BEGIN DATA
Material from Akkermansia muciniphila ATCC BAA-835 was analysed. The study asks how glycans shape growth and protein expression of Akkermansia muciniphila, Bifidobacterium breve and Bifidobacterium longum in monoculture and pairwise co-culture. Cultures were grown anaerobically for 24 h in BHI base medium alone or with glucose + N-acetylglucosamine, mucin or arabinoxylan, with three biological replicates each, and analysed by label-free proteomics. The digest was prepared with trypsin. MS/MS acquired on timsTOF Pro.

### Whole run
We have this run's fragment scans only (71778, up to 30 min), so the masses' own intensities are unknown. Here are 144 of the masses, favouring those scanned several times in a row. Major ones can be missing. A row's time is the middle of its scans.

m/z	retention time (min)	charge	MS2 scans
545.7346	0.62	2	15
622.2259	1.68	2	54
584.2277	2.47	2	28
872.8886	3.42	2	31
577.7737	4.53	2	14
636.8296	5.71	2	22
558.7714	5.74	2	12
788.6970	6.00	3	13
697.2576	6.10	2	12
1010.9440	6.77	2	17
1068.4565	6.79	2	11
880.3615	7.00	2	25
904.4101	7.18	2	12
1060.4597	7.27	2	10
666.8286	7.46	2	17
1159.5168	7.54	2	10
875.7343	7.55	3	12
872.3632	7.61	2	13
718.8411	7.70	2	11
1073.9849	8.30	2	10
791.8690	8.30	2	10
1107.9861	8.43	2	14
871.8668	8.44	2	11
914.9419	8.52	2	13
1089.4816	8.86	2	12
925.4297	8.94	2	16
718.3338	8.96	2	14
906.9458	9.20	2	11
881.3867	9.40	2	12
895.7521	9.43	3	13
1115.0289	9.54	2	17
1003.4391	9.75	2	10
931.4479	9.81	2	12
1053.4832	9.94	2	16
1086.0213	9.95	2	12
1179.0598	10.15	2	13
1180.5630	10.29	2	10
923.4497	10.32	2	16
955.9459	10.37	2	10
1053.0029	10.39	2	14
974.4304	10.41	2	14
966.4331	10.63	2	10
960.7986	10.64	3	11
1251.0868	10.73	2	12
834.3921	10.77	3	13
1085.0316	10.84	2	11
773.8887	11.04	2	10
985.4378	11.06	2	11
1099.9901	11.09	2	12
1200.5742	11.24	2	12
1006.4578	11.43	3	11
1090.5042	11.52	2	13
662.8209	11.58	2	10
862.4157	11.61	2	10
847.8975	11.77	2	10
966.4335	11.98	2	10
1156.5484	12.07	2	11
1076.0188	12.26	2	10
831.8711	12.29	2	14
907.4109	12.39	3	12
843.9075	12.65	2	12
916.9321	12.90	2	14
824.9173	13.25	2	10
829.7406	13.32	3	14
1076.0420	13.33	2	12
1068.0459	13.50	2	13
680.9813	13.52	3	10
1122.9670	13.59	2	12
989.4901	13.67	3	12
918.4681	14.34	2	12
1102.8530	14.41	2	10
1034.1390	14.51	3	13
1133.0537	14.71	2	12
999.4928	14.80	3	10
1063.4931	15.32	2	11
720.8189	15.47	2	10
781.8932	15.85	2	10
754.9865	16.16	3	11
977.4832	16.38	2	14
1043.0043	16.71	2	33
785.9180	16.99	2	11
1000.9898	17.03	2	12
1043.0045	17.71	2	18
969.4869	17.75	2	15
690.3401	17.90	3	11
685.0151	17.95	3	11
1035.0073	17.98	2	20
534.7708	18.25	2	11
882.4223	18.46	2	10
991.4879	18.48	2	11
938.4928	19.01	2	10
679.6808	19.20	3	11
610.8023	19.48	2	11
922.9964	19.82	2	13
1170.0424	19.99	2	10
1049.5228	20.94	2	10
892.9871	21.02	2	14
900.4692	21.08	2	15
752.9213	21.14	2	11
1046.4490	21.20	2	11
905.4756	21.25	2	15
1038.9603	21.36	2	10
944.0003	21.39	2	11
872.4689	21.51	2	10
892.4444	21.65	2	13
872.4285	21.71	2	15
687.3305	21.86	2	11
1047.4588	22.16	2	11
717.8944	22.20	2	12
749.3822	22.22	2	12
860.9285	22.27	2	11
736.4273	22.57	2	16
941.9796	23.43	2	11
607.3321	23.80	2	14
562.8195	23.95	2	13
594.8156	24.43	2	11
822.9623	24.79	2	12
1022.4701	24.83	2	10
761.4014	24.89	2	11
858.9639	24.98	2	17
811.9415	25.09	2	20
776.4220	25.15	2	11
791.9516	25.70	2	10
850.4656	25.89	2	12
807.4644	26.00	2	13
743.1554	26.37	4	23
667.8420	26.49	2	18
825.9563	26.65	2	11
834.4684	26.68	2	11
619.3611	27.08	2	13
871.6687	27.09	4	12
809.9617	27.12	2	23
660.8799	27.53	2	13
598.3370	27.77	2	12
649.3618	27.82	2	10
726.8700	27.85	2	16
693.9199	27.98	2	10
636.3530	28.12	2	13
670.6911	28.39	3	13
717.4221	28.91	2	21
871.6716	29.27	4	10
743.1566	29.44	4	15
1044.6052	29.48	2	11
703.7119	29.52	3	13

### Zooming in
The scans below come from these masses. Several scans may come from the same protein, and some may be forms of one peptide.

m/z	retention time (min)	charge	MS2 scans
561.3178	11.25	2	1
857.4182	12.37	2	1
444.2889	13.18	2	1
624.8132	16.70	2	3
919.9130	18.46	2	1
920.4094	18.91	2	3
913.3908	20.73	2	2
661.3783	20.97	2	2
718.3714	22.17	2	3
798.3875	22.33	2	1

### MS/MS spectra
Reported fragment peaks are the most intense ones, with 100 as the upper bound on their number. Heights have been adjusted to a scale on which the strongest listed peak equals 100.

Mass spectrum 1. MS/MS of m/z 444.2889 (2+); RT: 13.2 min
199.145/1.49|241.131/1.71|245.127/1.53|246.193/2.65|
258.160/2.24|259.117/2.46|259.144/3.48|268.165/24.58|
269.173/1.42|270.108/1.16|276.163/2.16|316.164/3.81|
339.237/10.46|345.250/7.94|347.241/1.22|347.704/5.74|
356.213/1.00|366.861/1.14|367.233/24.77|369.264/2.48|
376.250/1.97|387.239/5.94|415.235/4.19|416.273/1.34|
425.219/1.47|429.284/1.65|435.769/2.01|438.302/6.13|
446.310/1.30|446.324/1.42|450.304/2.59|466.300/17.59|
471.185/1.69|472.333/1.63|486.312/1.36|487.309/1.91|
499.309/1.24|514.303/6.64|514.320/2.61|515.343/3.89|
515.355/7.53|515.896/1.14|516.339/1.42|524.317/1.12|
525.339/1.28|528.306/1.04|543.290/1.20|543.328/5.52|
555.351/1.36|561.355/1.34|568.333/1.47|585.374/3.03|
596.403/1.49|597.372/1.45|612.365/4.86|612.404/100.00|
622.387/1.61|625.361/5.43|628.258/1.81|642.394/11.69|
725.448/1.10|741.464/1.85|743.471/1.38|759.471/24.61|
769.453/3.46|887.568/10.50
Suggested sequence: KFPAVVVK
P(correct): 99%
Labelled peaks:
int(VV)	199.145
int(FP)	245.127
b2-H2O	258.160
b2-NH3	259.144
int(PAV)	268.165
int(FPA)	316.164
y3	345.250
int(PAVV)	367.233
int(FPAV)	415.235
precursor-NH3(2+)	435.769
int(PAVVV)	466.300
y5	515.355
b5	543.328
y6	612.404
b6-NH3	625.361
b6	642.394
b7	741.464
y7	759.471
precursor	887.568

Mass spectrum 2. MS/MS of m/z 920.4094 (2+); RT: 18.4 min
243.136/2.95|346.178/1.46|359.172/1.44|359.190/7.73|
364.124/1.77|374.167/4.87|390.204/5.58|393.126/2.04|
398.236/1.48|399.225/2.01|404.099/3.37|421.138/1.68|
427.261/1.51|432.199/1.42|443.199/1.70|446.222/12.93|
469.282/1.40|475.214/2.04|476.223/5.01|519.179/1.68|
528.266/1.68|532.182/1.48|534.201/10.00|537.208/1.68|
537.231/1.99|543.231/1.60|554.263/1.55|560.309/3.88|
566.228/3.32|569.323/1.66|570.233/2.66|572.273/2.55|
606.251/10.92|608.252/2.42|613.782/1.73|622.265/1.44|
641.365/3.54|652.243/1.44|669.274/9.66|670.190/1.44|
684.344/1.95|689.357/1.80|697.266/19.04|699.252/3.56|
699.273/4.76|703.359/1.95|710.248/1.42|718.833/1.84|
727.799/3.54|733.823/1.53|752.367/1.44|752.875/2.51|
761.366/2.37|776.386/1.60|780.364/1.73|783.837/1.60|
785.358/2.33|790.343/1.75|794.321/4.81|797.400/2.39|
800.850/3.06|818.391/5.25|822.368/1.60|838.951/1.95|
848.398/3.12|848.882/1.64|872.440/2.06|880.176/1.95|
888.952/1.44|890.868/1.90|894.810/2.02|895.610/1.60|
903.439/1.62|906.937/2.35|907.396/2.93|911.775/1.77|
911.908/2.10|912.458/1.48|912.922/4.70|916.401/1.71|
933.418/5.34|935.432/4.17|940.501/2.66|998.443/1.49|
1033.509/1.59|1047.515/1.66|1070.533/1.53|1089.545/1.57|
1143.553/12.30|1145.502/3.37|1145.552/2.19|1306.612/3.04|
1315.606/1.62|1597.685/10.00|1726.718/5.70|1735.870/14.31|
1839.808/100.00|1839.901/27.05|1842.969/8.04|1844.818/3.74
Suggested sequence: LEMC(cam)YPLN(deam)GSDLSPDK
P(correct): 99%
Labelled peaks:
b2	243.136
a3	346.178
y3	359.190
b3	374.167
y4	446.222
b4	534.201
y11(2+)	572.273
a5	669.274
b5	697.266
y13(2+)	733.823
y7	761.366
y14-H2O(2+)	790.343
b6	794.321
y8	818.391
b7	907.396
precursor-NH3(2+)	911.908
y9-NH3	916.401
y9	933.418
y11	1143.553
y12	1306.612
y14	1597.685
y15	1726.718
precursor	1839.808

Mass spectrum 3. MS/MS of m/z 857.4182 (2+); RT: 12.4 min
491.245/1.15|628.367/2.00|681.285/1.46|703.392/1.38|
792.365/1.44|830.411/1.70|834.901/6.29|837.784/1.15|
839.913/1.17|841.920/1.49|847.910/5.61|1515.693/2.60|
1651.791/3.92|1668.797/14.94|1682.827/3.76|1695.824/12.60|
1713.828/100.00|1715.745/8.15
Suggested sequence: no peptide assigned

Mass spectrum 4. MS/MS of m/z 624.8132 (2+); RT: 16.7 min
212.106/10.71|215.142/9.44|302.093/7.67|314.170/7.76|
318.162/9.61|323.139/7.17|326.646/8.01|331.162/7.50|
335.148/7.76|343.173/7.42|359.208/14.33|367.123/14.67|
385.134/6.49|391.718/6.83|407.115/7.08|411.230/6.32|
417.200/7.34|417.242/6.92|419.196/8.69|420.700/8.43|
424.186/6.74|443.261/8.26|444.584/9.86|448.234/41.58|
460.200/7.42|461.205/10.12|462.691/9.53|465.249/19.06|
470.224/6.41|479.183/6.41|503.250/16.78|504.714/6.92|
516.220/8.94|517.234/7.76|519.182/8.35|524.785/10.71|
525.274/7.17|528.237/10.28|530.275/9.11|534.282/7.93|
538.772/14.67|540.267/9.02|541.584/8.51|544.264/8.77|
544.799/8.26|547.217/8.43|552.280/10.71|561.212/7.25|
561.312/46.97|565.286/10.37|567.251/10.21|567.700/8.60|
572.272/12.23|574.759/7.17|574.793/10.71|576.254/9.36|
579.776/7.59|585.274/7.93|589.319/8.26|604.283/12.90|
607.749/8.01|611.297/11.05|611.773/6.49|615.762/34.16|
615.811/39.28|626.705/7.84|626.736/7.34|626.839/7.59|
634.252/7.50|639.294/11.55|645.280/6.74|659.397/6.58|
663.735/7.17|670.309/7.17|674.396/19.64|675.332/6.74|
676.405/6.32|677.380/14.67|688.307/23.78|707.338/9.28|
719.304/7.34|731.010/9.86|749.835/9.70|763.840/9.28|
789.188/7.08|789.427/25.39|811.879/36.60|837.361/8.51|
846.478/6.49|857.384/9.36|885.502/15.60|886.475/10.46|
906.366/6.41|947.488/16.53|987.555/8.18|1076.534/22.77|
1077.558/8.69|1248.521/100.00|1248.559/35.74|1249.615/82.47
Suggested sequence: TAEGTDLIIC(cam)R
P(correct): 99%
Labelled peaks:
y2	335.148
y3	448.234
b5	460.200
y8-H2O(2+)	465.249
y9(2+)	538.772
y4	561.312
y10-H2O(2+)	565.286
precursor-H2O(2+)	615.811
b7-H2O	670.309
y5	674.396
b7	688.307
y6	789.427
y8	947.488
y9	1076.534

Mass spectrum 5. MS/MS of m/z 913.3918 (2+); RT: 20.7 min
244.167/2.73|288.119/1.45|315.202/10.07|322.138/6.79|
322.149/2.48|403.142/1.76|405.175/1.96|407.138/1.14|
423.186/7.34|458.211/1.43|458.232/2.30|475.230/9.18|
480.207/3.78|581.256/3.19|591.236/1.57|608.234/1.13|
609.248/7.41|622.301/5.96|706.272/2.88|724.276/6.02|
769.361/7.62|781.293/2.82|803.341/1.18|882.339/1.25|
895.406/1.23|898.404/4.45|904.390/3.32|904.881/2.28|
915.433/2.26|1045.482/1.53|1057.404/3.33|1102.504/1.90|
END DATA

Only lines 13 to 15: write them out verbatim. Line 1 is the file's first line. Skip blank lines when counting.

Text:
697.2576	6.10	2	12
1010.9440	6.77	2	17
1068.4565	6.79	2	11